The Aberfeldy New Village masterplan rejuvenates an existing residential community, providing a new, high quality environment that will support sustainable living for years to come. From the outset, there was an integrated approach to the architecture, urban design and landscape architecture to create a holistic new neighbourhood—one where the residents and wider community can live, work, play and socialise—that also took inspiration from the site’s historic life as an 18th and 19th century import dock. Importantly, the masterplan embodies design considerations such as microclimate, aspect, amenity, character, health and wellbeing, sustainable water management and social sustainability of the evolving community.

A core principle was the introduction of a green and blue infrastructure network, which ties in with existing access to improve connections to and from the local area. The former neighbourhood was isolated by busy roads and lacked good quality green space, making these two key issues to be addressed. The sunken nature of the site’s ground level meant that a new arterial green space could be sheltered from the busy road to the south through built form, exploiting key gateways that have been formed by new traffic-signalled crossings. This approach also meant that a green ‘oasis’ could be created away from the noise and traffic fumes as a pleasant alternative for local people. Walking routes to local schools, shops, play spaces and community facilities have consequently been greatly improved.



Once these design drivers had been established, the landscape strategy was strengthened. The linear park is the central green space for the community. It is characterised by open lawns, a double avenue of bold trees, active play installations and a meadow-planted channel. The meadow introduces a wide range of native grasses and wildflowers with an over-planted palette of bulbs. The purpose of this feature is to foster wildlife habitats whilst ensuring flood risk resilience for the new community, as well as informally supporting south-facing stepped seating for use in warmer weather. The channel runs directly into areas of lawn, shrub and herbaceous planting, offering excellent connectivity of habitat. To the east and west, more formal, civic ‘gateway’ spaces provide an appropriate setting for new retail and community facilities, using water as a repeating feature for playful animation. Opportunities for planting within these spaces is not lost, with a range of flowering trees with wildlife value providing striking seasonal impact.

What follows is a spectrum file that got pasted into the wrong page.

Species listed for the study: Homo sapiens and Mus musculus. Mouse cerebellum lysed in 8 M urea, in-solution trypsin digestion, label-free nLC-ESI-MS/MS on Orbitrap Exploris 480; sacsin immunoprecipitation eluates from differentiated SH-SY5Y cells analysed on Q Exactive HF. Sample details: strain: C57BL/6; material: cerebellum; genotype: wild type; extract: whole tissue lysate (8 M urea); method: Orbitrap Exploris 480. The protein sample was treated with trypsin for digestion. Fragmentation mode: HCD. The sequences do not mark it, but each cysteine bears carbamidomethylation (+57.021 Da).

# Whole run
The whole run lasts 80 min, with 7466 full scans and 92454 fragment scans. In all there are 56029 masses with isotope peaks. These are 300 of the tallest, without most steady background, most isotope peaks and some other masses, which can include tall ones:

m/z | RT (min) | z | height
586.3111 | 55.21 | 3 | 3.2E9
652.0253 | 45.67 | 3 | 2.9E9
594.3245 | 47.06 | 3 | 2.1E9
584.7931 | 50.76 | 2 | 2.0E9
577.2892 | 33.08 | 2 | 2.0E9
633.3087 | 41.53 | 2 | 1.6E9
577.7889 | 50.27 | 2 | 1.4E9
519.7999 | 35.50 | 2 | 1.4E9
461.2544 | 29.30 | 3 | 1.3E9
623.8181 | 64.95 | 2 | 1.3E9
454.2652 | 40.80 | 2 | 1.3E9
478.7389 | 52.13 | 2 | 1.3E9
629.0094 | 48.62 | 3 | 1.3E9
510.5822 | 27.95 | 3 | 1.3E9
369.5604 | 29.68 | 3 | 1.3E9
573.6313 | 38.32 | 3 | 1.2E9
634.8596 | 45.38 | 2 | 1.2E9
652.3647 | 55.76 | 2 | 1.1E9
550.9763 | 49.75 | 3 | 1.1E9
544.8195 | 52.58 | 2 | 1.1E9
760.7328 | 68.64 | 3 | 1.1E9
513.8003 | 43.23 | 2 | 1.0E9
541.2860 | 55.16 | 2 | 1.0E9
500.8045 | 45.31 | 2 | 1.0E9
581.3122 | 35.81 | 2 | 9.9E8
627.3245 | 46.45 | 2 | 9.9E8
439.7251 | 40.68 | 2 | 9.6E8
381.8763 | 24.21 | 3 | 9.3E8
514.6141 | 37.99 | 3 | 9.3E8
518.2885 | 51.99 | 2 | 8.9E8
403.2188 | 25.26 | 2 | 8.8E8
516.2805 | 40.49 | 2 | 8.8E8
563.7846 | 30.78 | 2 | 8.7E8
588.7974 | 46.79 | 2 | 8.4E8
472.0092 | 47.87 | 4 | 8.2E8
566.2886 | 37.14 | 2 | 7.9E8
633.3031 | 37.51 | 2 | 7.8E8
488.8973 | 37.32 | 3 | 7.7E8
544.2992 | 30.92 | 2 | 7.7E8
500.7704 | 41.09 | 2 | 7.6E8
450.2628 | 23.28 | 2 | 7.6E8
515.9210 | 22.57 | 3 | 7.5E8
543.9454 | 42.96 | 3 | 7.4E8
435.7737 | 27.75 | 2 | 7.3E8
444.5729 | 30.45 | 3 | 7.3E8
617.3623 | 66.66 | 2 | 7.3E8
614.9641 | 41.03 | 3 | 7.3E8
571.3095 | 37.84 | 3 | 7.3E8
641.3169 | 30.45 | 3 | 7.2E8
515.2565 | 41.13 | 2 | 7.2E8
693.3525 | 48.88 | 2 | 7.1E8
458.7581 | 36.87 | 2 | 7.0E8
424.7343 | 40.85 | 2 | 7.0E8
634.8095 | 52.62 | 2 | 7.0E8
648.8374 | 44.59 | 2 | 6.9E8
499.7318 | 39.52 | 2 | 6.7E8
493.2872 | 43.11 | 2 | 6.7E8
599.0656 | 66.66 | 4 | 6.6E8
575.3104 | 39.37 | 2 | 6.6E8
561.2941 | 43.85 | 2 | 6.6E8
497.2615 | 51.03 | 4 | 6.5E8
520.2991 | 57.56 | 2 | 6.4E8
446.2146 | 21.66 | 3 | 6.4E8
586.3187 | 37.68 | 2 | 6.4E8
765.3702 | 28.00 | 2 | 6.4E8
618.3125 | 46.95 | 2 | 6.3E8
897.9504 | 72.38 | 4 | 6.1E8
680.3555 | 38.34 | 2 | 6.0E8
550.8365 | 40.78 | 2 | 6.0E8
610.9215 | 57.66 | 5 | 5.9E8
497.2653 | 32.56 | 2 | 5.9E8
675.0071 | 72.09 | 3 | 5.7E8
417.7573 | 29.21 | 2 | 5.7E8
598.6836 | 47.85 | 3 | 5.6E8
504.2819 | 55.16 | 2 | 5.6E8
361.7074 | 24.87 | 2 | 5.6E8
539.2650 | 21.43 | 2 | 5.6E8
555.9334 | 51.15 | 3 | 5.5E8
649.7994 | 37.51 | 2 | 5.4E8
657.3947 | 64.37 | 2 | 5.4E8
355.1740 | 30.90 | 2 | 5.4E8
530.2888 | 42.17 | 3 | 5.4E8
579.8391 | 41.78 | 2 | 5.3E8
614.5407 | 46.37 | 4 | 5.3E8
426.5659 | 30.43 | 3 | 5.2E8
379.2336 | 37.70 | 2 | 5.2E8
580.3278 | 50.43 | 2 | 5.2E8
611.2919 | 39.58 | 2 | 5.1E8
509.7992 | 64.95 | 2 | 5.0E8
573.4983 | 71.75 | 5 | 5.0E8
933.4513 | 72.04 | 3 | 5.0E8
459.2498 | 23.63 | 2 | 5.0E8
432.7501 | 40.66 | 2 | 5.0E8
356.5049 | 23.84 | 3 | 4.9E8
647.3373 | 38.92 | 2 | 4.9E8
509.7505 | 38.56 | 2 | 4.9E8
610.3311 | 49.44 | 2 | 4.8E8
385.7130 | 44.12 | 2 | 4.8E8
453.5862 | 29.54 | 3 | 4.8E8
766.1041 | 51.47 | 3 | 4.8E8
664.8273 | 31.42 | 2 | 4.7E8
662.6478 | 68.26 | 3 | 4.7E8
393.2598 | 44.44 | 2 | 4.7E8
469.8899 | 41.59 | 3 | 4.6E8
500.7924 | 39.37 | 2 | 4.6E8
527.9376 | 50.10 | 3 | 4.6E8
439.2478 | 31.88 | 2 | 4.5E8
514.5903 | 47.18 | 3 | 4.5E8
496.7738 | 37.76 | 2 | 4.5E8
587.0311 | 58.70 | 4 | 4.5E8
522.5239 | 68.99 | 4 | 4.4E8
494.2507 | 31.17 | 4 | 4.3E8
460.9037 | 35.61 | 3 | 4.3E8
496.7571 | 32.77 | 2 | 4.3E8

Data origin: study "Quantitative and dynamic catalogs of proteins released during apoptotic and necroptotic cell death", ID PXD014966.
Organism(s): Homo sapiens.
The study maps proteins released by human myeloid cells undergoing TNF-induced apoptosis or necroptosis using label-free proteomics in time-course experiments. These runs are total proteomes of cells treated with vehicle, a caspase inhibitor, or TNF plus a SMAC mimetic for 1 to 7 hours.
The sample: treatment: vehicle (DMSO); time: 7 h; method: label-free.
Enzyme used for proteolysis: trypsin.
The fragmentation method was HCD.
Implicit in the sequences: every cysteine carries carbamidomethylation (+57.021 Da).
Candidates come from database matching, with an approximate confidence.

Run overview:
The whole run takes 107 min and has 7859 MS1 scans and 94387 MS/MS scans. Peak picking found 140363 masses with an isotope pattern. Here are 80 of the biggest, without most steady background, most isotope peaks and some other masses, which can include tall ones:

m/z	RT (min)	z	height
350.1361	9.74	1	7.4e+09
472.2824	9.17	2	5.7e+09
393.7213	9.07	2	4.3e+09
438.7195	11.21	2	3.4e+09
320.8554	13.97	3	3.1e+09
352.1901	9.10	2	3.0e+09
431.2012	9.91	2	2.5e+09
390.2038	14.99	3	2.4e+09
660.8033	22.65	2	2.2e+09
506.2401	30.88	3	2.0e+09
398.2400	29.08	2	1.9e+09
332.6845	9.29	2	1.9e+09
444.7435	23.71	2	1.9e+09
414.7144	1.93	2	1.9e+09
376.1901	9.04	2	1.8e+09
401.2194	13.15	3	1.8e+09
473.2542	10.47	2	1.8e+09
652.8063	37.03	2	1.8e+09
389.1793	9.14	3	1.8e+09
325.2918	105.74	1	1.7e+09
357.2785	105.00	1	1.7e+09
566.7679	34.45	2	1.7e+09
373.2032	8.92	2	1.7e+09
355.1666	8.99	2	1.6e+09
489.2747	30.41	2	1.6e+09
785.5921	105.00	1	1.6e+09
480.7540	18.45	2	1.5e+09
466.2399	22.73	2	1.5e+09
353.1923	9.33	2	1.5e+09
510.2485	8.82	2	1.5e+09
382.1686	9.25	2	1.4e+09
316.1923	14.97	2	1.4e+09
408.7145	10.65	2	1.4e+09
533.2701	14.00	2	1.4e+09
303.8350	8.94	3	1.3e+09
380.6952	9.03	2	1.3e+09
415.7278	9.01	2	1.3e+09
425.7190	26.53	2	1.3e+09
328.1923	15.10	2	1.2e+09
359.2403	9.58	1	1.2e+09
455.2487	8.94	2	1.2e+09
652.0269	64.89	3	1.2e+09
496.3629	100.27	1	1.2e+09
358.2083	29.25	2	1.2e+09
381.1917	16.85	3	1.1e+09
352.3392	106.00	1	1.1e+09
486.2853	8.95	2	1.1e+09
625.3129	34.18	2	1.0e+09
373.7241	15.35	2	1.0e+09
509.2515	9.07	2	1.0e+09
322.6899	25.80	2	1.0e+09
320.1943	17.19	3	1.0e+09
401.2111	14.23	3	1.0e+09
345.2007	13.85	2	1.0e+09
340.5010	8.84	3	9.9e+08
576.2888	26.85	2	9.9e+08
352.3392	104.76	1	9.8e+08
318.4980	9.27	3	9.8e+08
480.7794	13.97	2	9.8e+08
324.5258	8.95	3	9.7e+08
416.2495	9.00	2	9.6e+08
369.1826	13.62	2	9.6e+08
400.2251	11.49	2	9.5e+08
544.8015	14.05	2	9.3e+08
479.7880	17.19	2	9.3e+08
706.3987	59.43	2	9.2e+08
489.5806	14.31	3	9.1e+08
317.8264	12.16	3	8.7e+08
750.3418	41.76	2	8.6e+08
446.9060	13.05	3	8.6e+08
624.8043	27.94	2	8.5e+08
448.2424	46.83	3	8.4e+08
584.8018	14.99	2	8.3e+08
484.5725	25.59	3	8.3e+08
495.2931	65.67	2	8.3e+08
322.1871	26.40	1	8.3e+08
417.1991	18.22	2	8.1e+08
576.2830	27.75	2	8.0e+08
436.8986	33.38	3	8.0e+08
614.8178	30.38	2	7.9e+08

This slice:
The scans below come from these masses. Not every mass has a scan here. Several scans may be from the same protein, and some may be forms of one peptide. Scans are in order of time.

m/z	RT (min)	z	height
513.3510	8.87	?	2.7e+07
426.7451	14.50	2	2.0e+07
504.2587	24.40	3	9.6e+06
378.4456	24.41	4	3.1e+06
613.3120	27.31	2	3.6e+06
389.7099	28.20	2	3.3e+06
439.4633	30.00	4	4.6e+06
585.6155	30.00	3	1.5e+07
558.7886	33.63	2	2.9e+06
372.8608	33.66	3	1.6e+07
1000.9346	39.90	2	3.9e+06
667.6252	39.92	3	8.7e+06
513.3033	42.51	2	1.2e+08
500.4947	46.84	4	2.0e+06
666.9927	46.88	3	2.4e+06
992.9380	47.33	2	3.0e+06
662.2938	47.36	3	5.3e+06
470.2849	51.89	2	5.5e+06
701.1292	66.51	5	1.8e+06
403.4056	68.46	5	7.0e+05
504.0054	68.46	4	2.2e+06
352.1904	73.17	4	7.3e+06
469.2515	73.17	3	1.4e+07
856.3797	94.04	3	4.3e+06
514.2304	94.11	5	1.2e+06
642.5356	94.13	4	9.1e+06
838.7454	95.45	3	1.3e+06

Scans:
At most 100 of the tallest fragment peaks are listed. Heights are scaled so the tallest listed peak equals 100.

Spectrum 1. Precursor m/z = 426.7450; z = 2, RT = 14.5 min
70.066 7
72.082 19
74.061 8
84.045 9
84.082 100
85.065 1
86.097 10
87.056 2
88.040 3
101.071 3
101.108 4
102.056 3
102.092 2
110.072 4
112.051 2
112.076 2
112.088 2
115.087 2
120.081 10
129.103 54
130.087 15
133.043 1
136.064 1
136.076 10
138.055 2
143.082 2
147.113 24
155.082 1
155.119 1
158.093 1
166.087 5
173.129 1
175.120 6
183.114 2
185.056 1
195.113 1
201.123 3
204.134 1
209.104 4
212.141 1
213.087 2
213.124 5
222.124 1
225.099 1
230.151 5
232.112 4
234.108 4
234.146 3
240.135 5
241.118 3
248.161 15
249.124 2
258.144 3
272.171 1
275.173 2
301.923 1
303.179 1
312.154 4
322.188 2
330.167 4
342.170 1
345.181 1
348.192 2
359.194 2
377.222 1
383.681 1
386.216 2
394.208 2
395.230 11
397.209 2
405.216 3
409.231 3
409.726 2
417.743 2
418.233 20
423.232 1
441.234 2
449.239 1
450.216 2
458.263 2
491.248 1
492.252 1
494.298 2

Newly created ‘living’ streets are animated through a combination of planting as well as increasing the number of passers-by. Careful tree placement (considering a complexity of underground utilities) draw people along routes, using flowering species and clear-stems to preserve sight lines whilst offering vivid autumnal colour and architectural form. A deliberately uncluttered approach to planting these streets ensures appropriate complexity without over-burdening maintenance teams. Elsewhere, robust and attractive shrubs provide evergreen structure, flower and scent. Planting forms defensive space around ground floor dwellings, with species selected for aspect and form, using a rhythm of repetition to mark key routes.

The composition of a strong framework of evergreen shrubs forms a foil to more ornate and varied seasonal companion planting. This approach is appropriate in relation to the required maintenance and ensures robustness for the new residential spaces. Although previous tree planting was low quality and extremely limited, the masterplan features new tree species with priority to the introduction of larger species wherever possible, due to the benefits they offer, such as shade and reducing noise.
An above-ground approach for greening roof level spaces was created, ensuring these often-overlooked expanses offered habitat diversity. By introducing simple features such as coir ropes, sand and gravel piles with south-facing slopes and log stacks, these roof spaces contribute to a mosaic of habitat types across the masterplan. At ground level, biodiversity was considered through the types of planting assigned to the key landscape spaces. Sheltered courtyards offer edible palettes for residents, shade-tolerant ground covers and deciduous, light-canopied specimen trees to preserve light levels. These elements cater to the needs of people who live there whilst promoting local wildlife by introducing winter nectar and scent, nesting opportunities and connected corridors for foraging and commuting. A series of shaded north-facing courtyards are an opportunity for native ferns, iris and low-growing shrubs to create a beautiful setting to front doors and living spaces. Through impactful planting, these potentially dim spaces are enlivened year-round.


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